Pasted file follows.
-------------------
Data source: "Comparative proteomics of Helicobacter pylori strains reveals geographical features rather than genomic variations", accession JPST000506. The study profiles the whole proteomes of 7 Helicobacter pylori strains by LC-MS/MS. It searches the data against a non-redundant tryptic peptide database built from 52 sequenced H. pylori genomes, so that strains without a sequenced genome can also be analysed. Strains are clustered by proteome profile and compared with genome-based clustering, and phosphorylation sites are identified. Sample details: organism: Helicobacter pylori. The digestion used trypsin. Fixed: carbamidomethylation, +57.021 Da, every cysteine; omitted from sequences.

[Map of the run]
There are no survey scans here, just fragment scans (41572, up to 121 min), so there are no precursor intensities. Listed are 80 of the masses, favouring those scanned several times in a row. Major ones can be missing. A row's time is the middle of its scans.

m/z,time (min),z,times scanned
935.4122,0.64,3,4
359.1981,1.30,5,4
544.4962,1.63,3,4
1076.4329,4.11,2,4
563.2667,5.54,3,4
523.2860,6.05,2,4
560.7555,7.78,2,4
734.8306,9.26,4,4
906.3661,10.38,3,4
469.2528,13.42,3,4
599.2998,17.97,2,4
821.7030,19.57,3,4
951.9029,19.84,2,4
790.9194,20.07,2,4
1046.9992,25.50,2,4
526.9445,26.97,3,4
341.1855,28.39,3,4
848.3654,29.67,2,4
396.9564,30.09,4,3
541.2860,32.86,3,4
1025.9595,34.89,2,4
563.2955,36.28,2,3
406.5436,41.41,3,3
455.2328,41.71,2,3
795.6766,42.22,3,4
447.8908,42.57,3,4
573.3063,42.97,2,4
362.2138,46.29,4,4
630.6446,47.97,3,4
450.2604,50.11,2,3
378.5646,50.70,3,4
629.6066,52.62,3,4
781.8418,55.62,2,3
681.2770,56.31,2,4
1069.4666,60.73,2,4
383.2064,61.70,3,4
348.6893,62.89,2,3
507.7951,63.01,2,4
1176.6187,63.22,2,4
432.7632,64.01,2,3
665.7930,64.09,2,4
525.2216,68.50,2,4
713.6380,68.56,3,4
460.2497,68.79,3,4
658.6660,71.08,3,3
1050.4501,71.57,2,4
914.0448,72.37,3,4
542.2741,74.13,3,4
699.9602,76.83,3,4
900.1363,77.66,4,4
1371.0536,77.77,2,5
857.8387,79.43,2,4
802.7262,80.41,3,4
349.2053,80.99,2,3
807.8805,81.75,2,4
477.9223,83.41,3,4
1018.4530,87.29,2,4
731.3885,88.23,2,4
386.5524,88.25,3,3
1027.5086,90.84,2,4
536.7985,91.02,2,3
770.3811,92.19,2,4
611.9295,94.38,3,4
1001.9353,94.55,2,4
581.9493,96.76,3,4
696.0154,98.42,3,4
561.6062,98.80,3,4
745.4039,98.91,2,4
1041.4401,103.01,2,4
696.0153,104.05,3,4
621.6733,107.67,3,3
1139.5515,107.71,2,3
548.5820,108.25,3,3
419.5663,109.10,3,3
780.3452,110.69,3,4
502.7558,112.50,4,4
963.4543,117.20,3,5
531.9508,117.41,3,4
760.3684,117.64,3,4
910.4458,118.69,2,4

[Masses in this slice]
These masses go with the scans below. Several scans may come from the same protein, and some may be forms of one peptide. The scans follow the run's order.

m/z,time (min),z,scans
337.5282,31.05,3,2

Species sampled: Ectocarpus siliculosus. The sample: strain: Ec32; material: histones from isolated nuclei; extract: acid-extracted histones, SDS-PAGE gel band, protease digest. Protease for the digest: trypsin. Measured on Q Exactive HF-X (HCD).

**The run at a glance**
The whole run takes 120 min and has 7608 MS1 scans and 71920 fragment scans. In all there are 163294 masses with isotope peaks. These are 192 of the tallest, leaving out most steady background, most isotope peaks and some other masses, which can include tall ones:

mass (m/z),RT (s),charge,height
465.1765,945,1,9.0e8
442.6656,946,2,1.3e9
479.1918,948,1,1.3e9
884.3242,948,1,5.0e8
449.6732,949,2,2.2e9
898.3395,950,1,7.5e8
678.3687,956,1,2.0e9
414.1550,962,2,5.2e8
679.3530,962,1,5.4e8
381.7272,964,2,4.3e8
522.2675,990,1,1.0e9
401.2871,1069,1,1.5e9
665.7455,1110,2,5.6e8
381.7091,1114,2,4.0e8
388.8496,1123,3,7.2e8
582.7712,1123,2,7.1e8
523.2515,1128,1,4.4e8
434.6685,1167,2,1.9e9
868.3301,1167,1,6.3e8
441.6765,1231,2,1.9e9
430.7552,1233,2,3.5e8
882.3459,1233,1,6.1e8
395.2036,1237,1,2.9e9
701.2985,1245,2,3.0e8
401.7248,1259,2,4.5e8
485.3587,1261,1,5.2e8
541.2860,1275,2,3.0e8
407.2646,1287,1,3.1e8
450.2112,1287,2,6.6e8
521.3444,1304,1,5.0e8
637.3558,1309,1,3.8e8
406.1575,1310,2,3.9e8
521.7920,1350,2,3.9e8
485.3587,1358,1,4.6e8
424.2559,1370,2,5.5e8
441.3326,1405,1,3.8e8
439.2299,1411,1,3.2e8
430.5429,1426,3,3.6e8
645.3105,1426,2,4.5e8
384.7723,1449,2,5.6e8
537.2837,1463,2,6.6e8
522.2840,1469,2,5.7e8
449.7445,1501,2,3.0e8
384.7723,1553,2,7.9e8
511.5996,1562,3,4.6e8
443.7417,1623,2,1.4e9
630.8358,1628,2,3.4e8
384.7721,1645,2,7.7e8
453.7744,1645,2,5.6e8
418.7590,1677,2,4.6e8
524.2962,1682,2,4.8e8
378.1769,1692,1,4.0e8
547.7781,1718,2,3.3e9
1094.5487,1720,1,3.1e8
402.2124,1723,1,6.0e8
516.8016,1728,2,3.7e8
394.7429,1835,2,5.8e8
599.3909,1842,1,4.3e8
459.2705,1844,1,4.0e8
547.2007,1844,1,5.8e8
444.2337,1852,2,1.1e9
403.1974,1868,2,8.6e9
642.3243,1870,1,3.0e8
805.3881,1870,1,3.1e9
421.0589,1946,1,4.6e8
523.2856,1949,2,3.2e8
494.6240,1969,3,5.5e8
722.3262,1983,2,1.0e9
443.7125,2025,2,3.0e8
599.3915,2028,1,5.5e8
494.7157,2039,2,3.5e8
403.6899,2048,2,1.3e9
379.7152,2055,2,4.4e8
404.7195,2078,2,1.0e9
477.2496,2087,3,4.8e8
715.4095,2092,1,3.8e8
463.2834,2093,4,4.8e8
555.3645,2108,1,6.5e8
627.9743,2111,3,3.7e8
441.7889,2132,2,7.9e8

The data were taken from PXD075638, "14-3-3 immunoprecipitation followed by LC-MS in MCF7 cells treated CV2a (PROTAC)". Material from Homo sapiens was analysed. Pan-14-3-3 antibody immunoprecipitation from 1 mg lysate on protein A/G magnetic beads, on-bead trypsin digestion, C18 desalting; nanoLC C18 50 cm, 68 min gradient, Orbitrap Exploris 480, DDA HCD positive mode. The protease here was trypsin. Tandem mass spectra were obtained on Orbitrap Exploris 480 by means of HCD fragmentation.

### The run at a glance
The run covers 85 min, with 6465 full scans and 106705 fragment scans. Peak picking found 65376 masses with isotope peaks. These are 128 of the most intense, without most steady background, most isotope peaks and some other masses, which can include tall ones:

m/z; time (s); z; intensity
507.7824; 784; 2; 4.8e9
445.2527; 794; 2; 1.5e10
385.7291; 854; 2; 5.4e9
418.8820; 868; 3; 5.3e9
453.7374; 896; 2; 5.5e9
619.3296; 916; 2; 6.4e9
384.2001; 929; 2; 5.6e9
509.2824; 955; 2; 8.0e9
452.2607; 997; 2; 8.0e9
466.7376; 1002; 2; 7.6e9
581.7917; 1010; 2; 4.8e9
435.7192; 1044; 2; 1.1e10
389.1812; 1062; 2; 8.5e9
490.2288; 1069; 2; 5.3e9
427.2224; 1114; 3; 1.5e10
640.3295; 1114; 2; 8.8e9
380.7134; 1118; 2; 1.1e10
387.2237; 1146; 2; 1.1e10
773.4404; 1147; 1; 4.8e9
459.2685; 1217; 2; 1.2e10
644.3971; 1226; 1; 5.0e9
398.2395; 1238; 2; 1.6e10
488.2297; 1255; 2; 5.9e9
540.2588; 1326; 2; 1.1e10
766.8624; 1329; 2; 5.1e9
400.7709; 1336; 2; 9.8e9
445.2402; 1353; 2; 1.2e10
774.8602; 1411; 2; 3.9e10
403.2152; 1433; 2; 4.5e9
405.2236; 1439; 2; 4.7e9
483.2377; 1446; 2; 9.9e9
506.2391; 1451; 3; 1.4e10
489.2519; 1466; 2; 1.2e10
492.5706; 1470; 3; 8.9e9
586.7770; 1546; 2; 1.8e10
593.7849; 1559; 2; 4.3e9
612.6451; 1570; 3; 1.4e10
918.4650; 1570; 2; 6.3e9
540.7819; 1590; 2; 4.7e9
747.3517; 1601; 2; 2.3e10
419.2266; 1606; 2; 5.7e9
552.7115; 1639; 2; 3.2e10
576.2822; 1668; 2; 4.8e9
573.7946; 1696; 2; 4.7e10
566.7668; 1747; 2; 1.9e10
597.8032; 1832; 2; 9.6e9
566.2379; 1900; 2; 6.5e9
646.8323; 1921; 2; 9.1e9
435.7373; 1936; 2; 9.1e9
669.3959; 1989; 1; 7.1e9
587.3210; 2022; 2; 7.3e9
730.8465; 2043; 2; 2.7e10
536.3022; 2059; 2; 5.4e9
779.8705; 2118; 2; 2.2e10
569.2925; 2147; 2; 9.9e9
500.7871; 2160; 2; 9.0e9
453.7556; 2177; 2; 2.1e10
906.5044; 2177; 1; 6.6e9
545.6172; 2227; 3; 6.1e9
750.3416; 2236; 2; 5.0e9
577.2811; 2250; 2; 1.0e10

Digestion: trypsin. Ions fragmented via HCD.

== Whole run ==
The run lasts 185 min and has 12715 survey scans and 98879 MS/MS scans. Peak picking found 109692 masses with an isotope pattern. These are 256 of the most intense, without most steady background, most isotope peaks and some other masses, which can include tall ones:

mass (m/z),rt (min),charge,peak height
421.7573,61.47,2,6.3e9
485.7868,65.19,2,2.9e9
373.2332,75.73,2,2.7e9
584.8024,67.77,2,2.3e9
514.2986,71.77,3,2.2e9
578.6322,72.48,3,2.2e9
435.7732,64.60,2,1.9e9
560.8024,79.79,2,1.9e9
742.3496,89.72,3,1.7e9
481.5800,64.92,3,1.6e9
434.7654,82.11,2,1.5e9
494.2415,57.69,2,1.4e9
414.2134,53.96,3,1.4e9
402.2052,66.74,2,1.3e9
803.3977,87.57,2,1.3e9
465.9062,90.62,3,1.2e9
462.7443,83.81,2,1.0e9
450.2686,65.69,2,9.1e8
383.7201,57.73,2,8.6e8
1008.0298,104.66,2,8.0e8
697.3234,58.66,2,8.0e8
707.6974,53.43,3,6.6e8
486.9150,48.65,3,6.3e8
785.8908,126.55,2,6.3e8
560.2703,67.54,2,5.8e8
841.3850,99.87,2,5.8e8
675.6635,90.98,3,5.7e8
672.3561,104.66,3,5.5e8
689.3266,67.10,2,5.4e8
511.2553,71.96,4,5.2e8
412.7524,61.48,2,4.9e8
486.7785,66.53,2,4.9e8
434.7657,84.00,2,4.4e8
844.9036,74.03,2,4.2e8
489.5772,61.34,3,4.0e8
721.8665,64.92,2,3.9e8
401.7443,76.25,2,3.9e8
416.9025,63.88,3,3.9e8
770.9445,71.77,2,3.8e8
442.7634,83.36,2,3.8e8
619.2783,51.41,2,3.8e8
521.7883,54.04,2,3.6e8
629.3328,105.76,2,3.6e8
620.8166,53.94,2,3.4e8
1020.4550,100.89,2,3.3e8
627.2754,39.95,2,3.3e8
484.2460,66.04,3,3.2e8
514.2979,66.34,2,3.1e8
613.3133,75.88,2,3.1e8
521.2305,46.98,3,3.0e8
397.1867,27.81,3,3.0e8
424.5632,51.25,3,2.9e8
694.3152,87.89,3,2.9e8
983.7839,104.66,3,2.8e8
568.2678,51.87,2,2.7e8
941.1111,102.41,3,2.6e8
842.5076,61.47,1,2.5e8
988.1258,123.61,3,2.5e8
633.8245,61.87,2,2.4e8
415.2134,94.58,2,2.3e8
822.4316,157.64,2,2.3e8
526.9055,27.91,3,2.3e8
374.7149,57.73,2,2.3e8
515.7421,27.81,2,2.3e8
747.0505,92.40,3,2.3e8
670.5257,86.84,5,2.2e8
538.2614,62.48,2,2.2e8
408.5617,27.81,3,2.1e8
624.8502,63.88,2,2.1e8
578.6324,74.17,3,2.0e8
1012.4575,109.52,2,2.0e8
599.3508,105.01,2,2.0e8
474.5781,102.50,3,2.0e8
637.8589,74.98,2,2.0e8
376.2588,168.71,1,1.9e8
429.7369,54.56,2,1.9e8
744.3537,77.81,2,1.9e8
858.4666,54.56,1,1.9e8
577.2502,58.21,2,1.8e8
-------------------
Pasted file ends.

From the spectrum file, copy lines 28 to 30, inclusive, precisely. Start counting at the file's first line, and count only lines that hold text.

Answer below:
455.2328,41.71,2,3
795.6766,42.22,3,4
447.8908,42.57,3,4